There’s a common misconception with romance that’s seen it get relegated to the background, to the stuff of films that make their moderate return at the box office and are immediately forgotten. It is seen to exist in a vacuum. The lives of the characters outside the relationship aren’t explored. They exist solely within the relationship, and that’s it. It can’t exist in tandem with character development, one must be totally absorbed by the relationship that themselves as a single entity is forgotten. It creates an environment of escapist fantasy, sure, but doesn’t exactly resonate.
But this isn’t what realist romance is. It’s why Richard Linklater’s Before films resonate so much. The characters are separate entities. They forge a connection with each other and converge in that regard, but they have personal struggles, other things going on in their lives separate to each other. It does not mean one person saving another, themselves being an entity incapable of making their own actions. No, it’s about finding understanding, strength, and connection to make a change in one’s life.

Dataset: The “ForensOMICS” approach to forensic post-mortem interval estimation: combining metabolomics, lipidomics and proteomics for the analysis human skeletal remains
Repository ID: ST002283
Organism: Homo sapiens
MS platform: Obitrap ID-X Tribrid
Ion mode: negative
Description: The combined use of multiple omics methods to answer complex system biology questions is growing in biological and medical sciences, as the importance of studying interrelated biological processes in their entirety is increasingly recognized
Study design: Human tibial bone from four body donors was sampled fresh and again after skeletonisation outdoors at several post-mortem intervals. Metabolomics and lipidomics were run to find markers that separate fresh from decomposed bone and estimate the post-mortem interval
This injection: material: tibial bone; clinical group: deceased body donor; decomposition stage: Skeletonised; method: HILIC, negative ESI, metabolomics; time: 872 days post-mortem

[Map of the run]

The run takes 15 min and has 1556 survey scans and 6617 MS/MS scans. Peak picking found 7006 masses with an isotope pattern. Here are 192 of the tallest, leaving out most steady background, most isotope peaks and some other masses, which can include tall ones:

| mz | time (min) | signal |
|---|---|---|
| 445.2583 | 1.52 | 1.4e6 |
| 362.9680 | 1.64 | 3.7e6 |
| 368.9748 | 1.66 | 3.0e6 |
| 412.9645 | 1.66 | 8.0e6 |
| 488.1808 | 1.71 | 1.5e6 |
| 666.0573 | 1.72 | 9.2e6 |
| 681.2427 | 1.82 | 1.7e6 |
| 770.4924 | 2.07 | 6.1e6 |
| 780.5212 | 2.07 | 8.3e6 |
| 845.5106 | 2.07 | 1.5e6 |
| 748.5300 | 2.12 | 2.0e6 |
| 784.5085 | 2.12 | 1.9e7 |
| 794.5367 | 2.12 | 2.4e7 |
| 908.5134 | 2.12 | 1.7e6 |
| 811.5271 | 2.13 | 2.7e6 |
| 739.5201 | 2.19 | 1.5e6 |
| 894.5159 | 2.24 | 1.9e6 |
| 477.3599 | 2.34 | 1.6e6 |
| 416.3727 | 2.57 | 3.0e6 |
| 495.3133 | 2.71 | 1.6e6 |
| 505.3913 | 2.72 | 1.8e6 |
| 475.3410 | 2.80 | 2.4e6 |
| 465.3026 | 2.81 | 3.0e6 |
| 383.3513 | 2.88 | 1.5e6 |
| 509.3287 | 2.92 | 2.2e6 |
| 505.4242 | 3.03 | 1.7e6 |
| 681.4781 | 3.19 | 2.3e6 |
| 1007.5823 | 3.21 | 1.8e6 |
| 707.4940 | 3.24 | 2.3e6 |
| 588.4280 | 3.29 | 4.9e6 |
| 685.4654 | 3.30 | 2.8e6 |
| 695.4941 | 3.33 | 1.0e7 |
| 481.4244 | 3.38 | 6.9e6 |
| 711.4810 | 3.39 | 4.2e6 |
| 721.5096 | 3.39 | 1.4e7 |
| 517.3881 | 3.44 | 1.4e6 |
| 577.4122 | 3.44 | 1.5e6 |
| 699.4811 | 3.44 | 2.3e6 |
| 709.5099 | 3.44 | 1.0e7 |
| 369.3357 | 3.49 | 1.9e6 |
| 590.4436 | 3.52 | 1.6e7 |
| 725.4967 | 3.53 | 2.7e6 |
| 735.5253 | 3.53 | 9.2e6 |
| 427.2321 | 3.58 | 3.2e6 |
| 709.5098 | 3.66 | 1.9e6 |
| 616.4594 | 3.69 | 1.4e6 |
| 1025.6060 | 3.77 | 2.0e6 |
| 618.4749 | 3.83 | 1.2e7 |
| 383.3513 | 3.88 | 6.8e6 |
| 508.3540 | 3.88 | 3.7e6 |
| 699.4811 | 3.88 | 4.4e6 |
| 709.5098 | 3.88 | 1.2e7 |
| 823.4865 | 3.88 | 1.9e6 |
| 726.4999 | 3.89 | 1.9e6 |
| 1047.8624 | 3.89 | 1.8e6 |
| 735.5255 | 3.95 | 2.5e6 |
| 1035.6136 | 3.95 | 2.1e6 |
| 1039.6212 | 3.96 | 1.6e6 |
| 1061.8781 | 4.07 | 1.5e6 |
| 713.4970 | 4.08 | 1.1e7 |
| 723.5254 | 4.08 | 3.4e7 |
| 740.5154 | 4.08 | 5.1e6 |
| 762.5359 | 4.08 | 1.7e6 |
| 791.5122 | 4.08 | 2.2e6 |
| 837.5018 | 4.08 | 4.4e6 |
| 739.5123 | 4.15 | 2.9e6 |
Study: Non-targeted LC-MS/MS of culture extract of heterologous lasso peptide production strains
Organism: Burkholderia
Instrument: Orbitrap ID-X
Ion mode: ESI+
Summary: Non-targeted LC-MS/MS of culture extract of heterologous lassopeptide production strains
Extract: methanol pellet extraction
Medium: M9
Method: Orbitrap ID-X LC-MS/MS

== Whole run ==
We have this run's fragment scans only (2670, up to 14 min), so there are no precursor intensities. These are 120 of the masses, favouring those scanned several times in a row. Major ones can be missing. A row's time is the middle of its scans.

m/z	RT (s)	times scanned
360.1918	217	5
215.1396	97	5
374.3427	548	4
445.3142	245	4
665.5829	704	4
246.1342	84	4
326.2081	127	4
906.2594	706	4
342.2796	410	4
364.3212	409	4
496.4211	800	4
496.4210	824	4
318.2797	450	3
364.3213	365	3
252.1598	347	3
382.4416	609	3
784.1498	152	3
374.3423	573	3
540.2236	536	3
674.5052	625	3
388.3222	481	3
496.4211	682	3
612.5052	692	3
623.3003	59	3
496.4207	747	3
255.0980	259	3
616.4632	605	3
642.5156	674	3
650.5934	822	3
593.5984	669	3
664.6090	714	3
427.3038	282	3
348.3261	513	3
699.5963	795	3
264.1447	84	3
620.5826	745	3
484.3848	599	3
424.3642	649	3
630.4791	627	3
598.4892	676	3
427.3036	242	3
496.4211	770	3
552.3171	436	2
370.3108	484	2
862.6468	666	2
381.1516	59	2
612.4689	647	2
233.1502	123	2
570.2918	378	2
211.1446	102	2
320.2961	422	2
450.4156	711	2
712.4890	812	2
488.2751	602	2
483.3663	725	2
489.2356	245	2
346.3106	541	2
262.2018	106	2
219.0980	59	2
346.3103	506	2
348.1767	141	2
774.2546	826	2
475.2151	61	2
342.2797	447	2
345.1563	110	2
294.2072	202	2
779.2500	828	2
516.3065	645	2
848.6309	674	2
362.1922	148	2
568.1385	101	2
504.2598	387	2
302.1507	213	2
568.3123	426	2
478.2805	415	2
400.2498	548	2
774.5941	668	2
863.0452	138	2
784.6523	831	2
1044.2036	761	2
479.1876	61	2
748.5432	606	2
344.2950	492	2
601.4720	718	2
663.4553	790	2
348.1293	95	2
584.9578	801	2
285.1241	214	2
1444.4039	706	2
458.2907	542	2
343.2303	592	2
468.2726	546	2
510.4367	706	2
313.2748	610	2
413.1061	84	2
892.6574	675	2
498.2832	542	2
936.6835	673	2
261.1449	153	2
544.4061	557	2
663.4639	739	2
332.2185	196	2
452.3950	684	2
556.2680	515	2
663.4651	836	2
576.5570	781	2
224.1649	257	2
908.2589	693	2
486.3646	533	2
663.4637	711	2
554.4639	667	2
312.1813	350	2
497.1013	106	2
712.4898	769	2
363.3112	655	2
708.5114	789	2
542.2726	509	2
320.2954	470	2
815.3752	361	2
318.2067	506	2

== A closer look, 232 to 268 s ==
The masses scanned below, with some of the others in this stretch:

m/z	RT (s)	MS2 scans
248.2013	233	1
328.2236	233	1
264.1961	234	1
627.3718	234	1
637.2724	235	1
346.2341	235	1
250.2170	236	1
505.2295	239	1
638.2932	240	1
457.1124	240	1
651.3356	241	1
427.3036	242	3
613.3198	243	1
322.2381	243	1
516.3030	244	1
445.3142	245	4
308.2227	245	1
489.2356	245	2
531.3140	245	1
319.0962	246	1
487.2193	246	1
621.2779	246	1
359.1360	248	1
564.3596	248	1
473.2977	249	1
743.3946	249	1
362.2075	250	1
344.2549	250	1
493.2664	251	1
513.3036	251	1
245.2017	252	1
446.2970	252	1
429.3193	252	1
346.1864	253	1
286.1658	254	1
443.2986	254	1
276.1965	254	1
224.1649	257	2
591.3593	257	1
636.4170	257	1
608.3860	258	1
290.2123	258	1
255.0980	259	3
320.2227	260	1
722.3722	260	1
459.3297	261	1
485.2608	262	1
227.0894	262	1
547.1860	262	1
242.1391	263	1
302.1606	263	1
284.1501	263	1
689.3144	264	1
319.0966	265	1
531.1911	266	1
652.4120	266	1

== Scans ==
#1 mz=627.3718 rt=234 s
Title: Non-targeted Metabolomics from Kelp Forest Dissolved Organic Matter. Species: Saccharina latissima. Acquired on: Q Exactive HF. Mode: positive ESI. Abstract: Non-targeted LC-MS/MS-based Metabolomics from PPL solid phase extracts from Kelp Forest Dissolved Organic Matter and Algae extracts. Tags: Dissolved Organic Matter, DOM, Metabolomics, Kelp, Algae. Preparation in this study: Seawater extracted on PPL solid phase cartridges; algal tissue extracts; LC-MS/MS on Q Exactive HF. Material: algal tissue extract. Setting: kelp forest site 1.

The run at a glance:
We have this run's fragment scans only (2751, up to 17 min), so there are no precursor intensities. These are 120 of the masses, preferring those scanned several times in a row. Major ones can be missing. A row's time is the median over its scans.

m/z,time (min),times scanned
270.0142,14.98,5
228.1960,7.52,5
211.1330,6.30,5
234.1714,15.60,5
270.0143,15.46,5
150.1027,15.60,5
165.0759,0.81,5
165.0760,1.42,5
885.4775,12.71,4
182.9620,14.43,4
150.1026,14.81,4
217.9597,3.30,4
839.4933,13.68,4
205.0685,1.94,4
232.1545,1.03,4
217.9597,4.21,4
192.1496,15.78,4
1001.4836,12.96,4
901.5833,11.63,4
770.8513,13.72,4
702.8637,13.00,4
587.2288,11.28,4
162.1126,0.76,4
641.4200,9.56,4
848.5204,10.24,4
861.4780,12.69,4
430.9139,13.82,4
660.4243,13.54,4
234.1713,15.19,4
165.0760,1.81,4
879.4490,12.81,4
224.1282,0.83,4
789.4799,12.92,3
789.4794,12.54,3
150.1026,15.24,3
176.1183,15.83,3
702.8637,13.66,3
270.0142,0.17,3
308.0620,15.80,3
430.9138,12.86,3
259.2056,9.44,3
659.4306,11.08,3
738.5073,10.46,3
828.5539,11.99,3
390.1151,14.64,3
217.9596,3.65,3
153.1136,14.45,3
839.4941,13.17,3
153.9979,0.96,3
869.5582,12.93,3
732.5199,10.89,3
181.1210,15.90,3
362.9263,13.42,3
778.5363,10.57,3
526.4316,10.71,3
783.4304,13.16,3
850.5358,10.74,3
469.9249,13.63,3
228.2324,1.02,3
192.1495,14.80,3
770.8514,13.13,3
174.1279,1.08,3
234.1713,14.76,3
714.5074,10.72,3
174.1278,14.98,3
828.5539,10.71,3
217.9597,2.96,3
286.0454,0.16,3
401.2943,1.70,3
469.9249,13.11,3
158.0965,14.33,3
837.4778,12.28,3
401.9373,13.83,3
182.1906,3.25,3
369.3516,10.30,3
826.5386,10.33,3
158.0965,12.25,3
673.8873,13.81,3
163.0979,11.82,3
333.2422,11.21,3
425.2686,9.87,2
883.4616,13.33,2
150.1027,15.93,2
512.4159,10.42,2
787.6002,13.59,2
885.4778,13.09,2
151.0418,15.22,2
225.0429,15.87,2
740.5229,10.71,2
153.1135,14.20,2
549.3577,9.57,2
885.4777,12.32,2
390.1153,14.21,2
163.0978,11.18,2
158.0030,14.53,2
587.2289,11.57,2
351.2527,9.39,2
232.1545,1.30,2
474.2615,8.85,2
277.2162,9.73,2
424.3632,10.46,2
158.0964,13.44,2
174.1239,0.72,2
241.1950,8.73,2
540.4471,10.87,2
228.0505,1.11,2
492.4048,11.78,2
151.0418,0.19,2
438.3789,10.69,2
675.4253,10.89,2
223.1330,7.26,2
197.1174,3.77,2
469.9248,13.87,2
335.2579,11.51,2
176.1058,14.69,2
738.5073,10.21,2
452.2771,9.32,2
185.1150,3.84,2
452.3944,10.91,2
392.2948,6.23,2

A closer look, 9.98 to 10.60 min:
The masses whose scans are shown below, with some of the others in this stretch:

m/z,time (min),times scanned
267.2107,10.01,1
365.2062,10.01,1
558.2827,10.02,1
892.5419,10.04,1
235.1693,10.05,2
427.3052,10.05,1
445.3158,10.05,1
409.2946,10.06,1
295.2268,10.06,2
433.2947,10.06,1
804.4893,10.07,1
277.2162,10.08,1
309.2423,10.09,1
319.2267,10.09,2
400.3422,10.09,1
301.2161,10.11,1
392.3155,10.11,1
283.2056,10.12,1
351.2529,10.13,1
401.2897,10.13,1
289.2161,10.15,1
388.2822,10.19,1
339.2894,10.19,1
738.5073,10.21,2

It’s absurd that in 2015 a romance like Beyond the Lights is considered daring and atypical filmmaking in this regard, that it has nearly no contemporaries. It has escapist fantasy (the film’s climax is a heart-stoppingly beautiful montage of an escape to a secluded beach house), but in equal measure are the personal journeys of its protagonists. Noni (Gugu Mbatha-Raw), who to the media constantly hounding her has everything she could possibly want, is micromanaged, scrutinised, and buried within an inch of her life under fake nails and hair extensions. Her disconnection with herself goes far back in time – in the first scene, she wins second place at a talent contest, only to have her mother (Minnie Driver) tell her to throw it in the bin. It’s a story that’s straight from the daily headlines. To everyone around her, she’s a way to make money, not a person, but a thing to be objectified. By contrast, Kaz (Nate Parker)’s struggles, his political aspirations driven by his father, are less hard-hitting. Noni is the focus of the story here, and Mbatha-Raw delivers a virtuoso performance that makes a simple act of removing hair extensions an extremely moving moment of rediscovery. By fate, as these things often go, they meet in a moment of absolute struggle, of deep exhaustion. One is there for the other, grabs onto their hand, but they pull themself up over the ledge. They feel an immediate, deep connection, but that gravitational pull towards one another is slow. They have their own lives to lead, battles to be won off their own bat. But it’s a wait, a gradual convergence, that makes that inevitable moment of intimacy even more resonant. By then, they’re fully-explored individuals, two people who find the strength in each other to rediscover themselves. It makes one of the best romances in years – fantastical, sad, triumphant, and above all else, real.